Jordan, V & Brownlee, L., (1981) Meta-analysis of the relationship between Piagetian and school achievement tests. Presented to American Educational Research Association, Los Angeles, CA.
I have not been able to get a full copy of the paper but was able to get a copy of the summary:
'The relationship between Piagetian and school achievement tests was examined through a meta-analysis of correlational data between tests in these domains. Highlighted is the extent to which performance on Piagetian tasks was related to achievement in these areas. The average age for the subjects used in the analysis was 88 months, the average IQ was 107. Mathematics and reading tests were administered. Averaged correlations indicated that Piagetian tests account for approximately 29% of variance in mathematics achievement and 16% of variance in reading achievement. Piagetian tests were more highly correlated with achievement than with intelligence tests. One implication might be the use of Piagetian tests as a diagnostic aid for children experiencing difficulties in mathematics or reading.'So once again a proper experiment is not used but rather a correlational analysis which is then converted by Hattie into an effect size.
Professor Pierre-Jérôme Bergeron (2017) highlights the issue:
'Hattie confounds correlation and causality when seeking to reduce everything to an effect size.' (See Effect Size for details).NOTE: Correlation studies do not satisfy The U.S. Department of Education's design or quality criterion.
'in addition to mixing multiple and incompatible dimensions, Hattie confounds two distinct populations:
1) factors that influence academic success and
2) studies conducted on these factors.'
'... one [Hattie] has not investigated how a concrete measure tested in school affects the students' skills, but the connection between different relationships.'
They then continue to discuss this influence in detail,
'... a strange result when programs based on Piaget's theory are placed high on the list with the second best effect. According to the report, however, this is based on an investigation that has looked at the relationship between Piaget's skills and reading and mathematics ... Not surprisingly, one finds a high degree of correlation, since all the factors here are cognitive relationships related to learning. Based on this, the conclusion has been drawn that programs based on Piaget's theory have a very good effect. Such a conclusion must be said at best, to be based on very thin grounds.'Mike Bell, who runs the Evidence-Based Teacher Network (very pro-Hattie) says :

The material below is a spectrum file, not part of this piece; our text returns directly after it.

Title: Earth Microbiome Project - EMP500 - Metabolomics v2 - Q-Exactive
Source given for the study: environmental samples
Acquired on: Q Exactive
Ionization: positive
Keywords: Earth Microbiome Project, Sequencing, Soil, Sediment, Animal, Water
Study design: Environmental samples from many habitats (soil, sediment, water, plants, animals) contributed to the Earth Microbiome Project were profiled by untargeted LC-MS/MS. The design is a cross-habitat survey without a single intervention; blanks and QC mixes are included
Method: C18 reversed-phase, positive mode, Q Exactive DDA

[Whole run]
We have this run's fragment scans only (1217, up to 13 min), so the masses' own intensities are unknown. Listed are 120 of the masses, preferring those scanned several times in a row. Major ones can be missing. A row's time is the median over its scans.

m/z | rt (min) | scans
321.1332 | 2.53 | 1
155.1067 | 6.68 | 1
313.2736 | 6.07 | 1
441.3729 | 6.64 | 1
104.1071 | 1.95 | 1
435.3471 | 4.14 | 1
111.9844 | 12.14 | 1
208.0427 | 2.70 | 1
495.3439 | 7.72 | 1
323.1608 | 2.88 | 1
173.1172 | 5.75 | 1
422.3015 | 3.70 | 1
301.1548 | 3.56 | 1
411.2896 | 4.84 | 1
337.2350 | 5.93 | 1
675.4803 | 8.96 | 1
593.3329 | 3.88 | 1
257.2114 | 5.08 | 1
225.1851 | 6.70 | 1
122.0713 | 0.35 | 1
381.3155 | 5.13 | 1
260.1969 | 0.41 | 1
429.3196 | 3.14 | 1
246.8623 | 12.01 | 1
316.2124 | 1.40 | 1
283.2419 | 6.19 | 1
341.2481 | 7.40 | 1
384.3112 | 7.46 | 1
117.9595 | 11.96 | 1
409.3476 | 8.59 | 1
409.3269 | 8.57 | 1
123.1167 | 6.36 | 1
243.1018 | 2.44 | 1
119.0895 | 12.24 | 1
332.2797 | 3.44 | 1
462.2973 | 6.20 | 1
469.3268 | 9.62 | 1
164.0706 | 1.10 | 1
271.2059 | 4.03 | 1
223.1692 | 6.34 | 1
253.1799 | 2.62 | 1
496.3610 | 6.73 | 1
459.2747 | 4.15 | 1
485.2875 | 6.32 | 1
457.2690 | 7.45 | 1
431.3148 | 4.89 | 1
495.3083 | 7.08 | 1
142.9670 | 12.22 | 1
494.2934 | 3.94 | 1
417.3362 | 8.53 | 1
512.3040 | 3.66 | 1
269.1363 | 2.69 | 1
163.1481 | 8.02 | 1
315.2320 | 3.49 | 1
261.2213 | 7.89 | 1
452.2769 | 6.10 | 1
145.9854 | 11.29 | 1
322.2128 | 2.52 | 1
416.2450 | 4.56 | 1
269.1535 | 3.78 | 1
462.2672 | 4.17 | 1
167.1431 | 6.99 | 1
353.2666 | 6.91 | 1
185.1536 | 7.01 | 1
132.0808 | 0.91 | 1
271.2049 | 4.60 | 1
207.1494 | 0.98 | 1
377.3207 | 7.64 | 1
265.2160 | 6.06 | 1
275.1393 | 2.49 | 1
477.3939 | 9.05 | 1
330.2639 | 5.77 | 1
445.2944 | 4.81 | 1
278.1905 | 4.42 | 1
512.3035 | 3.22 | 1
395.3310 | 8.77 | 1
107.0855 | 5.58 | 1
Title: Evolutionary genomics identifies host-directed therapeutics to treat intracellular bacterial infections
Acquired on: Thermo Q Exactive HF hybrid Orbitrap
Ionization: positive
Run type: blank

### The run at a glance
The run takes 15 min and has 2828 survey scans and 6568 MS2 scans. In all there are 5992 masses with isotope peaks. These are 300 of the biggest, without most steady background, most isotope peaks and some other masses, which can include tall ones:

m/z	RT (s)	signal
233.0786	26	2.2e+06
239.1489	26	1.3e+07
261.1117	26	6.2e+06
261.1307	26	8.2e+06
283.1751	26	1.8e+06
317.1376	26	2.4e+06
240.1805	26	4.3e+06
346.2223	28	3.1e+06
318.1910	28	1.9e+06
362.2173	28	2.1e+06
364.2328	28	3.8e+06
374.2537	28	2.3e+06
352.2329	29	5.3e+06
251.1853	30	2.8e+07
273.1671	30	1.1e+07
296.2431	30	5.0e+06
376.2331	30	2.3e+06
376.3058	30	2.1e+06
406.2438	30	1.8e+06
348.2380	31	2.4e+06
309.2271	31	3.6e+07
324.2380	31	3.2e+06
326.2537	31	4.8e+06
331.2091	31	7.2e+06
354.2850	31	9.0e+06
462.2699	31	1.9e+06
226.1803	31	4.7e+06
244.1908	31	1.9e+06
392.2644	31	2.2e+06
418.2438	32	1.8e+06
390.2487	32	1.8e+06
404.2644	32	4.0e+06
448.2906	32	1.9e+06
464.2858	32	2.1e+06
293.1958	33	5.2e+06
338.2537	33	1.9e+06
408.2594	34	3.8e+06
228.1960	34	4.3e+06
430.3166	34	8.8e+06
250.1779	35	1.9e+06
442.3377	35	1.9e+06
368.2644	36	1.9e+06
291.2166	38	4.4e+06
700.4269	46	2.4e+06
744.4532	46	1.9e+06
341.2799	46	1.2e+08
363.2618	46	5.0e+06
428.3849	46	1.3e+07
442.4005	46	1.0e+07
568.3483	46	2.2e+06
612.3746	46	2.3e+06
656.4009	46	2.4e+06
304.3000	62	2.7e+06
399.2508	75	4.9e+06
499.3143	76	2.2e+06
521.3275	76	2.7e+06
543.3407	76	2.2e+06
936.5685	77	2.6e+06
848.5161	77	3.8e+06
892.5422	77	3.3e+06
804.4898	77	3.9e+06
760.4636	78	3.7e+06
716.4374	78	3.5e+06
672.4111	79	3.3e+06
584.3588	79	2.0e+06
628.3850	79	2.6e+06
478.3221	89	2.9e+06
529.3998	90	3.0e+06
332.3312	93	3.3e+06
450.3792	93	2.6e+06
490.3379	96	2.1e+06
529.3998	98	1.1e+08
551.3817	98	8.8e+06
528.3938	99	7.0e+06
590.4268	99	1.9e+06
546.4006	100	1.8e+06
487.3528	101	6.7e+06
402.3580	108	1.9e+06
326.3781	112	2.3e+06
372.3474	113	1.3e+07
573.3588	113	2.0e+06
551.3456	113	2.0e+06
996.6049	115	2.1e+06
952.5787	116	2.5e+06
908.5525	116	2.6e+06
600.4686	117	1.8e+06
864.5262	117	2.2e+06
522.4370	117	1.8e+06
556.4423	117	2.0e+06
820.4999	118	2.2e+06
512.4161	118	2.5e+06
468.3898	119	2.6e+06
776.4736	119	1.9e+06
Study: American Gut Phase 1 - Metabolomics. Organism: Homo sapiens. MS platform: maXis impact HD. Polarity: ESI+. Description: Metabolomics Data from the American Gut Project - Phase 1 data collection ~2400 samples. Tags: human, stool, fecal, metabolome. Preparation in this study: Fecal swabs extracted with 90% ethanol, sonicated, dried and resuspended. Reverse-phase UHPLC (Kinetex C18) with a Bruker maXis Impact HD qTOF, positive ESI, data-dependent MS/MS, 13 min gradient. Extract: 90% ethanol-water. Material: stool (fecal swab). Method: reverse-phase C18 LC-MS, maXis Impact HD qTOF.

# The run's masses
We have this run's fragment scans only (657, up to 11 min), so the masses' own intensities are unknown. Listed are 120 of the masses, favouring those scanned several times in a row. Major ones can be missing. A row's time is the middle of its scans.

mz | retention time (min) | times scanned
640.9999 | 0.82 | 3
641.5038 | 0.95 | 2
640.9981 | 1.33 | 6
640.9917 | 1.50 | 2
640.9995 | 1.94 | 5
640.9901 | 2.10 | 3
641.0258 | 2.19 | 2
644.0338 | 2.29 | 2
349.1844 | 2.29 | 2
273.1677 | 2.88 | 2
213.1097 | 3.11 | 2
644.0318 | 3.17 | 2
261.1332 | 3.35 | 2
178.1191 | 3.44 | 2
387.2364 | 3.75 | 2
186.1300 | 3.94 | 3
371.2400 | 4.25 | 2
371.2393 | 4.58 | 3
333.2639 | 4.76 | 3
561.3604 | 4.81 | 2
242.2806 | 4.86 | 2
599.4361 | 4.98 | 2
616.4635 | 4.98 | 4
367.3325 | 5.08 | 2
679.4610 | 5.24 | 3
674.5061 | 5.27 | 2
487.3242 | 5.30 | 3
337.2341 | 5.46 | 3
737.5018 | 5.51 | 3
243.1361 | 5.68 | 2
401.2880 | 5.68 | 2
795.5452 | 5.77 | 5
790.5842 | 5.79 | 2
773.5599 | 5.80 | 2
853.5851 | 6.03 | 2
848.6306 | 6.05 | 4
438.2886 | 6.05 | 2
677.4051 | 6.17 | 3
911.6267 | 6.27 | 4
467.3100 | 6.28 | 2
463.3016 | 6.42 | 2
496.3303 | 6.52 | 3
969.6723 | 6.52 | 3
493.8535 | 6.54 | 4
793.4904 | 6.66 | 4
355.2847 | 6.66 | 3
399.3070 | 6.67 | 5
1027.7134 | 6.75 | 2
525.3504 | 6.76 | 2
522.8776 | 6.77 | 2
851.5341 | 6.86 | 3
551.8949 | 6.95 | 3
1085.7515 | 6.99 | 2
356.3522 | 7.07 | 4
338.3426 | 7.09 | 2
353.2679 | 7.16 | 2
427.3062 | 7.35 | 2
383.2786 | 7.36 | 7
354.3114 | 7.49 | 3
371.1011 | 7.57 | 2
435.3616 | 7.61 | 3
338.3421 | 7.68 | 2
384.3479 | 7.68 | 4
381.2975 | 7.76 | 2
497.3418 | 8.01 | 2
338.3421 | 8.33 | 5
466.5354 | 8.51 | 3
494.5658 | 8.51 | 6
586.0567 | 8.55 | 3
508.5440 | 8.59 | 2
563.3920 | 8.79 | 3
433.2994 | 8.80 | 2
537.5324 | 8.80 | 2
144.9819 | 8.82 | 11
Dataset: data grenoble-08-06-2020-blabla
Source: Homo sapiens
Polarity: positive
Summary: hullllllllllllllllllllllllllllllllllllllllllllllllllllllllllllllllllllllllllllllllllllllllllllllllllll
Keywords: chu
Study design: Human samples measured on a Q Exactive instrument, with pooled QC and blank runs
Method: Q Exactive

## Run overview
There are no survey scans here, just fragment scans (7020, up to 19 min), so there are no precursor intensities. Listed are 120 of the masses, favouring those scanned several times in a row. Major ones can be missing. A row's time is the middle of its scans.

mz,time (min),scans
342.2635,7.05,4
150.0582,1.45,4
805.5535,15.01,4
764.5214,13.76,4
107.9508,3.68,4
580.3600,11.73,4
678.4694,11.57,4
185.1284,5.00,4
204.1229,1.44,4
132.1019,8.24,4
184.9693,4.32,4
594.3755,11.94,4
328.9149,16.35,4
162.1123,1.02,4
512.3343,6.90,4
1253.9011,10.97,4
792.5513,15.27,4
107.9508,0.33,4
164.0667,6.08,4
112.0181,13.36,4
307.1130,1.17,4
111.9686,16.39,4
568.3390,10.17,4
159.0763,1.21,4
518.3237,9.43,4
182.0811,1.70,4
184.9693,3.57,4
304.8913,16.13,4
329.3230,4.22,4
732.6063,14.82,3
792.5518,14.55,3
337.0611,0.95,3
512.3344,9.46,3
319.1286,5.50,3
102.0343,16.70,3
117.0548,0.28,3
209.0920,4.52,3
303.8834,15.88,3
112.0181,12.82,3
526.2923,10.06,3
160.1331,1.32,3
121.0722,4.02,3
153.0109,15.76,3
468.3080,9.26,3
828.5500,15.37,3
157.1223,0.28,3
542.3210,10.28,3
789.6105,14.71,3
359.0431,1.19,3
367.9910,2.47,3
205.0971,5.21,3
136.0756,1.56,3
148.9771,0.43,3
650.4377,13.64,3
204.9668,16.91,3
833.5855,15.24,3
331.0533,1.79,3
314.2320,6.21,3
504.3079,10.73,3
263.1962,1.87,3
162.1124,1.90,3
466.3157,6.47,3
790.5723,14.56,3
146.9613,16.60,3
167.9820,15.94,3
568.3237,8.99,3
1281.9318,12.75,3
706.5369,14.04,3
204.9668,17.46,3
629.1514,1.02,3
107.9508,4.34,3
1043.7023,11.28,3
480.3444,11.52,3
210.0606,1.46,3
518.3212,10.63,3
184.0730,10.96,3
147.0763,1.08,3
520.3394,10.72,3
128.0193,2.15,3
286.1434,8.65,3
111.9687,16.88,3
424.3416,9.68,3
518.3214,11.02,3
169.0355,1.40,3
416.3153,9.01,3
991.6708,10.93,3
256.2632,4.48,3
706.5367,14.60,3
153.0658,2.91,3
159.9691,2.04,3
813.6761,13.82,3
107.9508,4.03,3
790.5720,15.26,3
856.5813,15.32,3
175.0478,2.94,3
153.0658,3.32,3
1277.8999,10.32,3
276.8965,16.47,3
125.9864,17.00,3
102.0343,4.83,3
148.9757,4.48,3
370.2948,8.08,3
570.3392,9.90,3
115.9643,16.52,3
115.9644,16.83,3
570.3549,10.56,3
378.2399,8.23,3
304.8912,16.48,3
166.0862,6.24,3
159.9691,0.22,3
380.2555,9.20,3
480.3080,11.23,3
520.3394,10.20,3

'the research Hattie cites only refers to the fact that if you assess students using a Piagetian test of thinking level (not on the topic), and then give them a subject/topic test, there is a close correlation. It does not refer to the effectiveness of a Piagetian program.'From docendo
"I have made a few enquiries and will update this post if I get hold of the full text but it seems quite close to my assumption that it’s about a correlation between tests of Piagetian stages and achievement. I don’t think that’s of any direct use since it doesn’t tell us anything about how we accelerate progression through the stages."Once again there are significant doubts about the validity of this meta-analysis and therefore the high effect size. It does not appear to measure what Hattie implies it measures.
VERDICT: the quality of evidence Hattie presents for this influence is very poor. I do not believe it is valid to make the claims that Hattie does. So will this advance a child's achievement by 3 years? I very much DOUBT it!
Lervåg & Melby-Lervåg (2014) then advise,
'Instead of looking at Hattie's summary, it is a far better idea to go to some of the meta-analyzes or good randomized controlled studies that have been published recently.'